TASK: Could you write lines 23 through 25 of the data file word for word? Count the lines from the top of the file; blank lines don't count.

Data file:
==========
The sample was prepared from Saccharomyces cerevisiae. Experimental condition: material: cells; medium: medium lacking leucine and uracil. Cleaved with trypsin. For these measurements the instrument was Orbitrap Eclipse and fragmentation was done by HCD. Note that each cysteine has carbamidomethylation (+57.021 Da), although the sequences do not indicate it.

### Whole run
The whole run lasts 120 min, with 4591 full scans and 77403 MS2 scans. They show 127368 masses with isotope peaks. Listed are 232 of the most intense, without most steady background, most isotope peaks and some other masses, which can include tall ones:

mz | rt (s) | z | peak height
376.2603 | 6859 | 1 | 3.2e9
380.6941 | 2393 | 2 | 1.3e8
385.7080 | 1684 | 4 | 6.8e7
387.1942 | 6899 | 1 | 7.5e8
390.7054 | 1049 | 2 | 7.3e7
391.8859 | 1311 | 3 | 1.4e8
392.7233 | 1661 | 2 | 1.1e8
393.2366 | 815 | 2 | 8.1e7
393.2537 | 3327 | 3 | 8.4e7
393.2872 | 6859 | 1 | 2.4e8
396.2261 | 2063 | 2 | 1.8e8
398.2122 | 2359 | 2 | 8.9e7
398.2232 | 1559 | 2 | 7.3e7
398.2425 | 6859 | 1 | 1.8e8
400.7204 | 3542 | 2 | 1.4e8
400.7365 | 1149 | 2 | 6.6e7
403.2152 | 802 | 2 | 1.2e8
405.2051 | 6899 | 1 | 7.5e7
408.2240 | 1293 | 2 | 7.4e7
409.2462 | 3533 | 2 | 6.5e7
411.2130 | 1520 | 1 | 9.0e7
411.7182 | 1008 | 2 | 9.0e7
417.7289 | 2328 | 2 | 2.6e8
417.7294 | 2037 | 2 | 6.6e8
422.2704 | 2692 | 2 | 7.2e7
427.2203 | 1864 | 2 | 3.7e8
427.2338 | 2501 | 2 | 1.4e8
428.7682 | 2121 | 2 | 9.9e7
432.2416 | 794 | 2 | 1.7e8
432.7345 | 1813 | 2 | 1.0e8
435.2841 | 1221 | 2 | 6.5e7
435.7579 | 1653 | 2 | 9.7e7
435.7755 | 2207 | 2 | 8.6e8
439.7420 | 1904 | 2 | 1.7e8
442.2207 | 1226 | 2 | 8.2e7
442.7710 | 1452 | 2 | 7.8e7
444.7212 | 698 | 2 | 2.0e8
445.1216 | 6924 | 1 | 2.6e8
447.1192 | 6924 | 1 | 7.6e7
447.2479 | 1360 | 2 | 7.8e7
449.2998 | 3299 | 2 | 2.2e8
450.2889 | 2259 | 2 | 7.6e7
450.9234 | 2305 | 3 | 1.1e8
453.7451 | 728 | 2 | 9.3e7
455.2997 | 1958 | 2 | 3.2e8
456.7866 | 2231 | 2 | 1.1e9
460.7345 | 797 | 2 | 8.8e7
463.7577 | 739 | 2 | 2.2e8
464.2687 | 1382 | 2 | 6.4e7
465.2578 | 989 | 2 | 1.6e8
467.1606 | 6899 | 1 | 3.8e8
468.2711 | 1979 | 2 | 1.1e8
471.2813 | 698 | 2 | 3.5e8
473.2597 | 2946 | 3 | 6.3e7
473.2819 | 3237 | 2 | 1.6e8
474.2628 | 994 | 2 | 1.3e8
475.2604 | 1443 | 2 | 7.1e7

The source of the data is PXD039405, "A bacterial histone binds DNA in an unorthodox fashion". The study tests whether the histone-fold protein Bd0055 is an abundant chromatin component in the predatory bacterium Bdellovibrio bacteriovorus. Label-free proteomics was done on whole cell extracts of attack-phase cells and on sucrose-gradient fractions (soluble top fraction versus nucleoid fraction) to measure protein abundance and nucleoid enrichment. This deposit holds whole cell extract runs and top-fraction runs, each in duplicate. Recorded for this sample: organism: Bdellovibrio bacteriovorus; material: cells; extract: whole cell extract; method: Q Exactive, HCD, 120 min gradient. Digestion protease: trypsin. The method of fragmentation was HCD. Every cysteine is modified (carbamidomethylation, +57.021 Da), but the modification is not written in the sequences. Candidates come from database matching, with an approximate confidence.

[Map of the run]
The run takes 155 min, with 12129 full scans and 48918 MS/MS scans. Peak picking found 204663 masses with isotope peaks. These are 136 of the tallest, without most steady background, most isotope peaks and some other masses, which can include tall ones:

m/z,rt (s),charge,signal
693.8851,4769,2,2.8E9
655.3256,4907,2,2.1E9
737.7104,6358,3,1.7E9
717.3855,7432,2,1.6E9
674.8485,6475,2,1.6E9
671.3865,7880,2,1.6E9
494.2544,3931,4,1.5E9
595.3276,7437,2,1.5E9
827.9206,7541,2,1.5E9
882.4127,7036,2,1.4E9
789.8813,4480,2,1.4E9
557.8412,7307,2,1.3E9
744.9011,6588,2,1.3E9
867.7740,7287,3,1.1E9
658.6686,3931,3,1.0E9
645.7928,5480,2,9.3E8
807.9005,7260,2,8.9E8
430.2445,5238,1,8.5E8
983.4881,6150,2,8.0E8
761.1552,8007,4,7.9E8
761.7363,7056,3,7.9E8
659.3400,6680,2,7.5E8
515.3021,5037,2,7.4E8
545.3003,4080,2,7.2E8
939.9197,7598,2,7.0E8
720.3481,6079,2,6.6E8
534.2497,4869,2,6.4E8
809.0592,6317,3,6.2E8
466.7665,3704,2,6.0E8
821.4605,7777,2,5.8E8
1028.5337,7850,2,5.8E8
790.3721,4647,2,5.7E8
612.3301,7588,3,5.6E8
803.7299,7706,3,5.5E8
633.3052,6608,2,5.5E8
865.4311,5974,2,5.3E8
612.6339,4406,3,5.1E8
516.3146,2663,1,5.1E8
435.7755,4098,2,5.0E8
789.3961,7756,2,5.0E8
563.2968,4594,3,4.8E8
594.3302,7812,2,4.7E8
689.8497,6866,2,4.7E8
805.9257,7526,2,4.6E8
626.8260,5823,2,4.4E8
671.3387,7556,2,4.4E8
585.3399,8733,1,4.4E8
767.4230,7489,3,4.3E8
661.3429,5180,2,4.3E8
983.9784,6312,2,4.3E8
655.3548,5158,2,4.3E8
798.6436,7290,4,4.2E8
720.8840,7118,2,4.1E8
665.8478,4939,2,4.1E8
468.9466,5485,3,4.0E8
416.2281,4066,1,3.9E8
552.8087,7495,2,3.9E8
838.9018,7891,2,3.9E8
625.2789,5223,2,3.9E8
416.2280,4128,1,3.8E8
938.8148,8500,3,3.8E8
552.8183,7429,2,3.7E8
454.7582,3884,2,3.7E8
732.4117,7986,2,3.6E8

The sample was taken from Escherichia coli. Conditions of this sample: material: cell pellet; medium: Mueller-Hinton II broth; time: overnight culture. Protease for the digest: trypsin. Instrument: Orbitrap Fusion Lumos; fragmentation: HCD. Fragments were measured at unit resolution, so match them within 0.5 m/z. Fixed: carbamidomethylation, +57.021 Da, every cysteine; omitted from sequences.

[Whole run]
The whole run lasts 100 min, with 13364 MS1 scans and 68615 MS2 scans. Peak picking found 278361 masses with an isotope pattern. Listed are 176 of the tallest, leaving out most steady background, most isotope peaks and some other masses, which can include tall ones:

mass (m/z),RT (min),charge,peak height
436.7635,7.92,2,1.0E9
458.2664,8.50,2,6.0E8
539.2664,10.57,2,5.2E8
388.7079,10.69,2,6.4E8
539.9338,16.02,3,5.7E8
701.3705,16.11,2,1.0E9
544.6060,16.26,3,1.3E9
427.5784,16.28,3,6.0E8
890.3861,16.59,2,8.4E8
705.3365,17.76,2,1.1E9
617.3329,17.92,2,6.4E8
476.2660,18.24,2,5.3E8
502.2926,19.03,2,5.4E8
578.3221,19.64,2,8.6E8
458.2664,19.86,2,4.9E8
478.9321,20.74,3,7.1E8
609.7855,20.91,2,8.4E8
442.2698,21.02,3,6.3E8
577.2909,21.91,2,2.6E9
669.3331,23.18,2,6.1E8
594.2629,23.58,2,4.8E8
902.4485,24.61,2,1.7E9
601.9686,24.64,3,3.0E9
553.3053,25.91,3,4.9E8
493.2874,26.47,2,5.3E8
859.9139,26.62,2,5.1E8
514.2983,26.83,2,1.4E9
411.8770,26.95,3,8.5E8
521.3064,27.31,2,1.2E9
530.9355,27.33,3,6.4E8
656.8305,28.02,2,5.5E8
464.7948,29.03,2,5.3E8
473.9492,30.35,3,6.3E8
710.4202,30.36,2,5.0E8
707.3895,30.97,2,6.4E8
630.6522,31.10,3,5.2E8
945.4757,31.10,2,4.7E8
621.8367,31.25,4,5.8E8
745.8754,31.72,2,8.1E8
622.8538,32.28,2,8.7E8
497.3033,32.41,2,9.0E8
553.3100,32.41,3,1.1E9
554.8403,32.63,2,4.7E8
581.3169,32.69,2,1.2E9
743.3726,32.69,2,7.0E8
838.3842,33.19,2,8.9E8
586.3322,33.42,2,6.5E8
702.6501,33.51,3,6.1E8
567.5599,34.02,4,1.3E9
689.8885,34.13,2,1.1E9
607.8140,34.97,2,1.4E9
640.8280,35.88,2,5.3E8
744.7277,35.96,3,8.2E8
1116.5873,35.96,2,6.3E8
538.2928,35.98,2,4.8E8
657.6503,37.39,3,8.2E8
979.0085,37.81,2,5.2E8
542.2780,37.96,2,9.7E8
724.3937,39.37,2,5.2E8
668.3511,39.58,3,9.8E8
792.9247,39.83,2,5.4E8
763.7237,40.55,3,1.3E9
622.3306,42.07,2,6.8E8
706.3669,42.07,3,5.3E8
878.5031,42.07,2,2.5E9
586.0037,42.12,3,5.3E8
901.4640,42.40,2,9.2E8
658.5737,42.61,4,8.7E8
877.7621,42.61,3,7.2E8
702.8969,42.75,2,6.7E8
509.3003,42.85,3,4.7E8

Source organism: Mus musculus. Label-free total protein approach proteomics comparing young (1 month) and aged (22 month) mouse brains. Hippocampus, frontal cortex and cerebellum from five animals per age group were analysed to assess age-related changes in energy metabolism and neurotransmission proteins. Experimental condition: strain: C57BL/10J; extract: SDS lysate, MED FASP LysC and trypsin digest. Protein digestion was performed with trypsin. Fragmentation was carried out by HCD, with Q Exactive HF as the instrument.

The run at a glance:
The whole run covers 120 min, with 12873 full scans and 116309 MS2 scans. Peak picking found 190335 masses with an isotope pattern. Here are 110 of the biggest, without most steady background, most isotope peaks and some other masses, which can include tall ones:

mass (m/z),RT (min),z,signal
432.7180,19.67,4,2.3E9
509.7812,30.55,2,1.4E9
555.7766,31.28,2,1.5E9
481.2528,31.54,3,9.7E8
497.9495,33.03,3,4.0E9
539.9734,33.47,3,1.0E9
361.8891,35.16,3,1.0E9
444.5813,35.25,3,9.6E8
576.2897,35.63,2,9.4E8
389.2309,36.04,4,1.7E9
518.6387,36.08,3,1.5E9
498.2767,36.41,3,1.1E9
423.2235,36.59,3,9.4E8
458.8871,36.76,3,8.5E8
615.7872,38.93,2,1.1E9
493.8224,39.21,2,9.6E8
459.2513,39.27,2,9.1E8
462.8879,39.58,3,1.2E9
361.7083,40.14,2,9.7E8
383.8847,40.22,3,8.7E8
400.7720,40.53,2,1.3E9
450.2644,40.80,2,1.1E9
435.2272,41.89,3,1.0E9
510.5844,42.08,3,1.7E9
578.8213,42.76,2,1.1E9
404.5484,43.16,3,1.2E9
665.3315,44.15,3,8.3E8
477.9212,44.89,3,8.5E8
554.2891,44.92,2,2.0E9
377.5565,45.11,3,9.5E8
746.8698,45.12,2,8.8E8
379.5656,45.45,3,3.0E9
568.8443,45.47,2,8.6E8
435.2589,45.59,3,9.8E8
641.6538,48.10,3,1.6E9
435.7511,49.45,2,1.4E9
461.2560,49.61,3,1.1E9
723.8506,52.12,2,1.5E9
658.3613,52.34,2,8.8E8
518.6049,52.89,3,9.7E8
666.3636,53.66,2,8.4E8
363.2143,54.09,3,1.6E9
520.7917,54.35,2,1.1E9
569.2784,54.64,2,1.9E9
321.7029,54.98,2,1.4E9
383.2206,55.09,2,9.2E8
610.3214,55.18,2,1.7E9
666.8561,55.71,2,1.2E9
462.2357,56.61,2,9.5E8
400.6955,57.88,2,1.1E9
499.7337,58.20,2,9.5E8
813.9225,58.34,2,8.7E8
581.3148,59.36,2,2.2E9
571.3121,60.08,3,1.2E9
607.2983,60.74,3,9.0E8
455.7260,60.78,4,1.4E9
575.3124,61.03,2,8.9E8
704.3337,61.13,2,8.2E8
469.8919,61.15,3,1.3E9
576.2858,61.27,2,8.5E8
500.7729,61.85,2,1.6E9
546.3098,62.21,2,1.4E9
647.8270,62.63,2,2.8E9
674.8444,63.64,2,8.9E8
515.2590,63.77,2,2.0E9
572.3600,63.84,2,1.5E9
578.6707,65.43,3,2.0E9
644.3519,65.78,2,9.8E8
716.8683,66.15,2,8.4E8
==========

408.2240 | 1293 | 2 | 7.4e7
409.2462 | 3533 | 2 | 6.5e7
411.2130 | 1520 | 1 | 9.0e7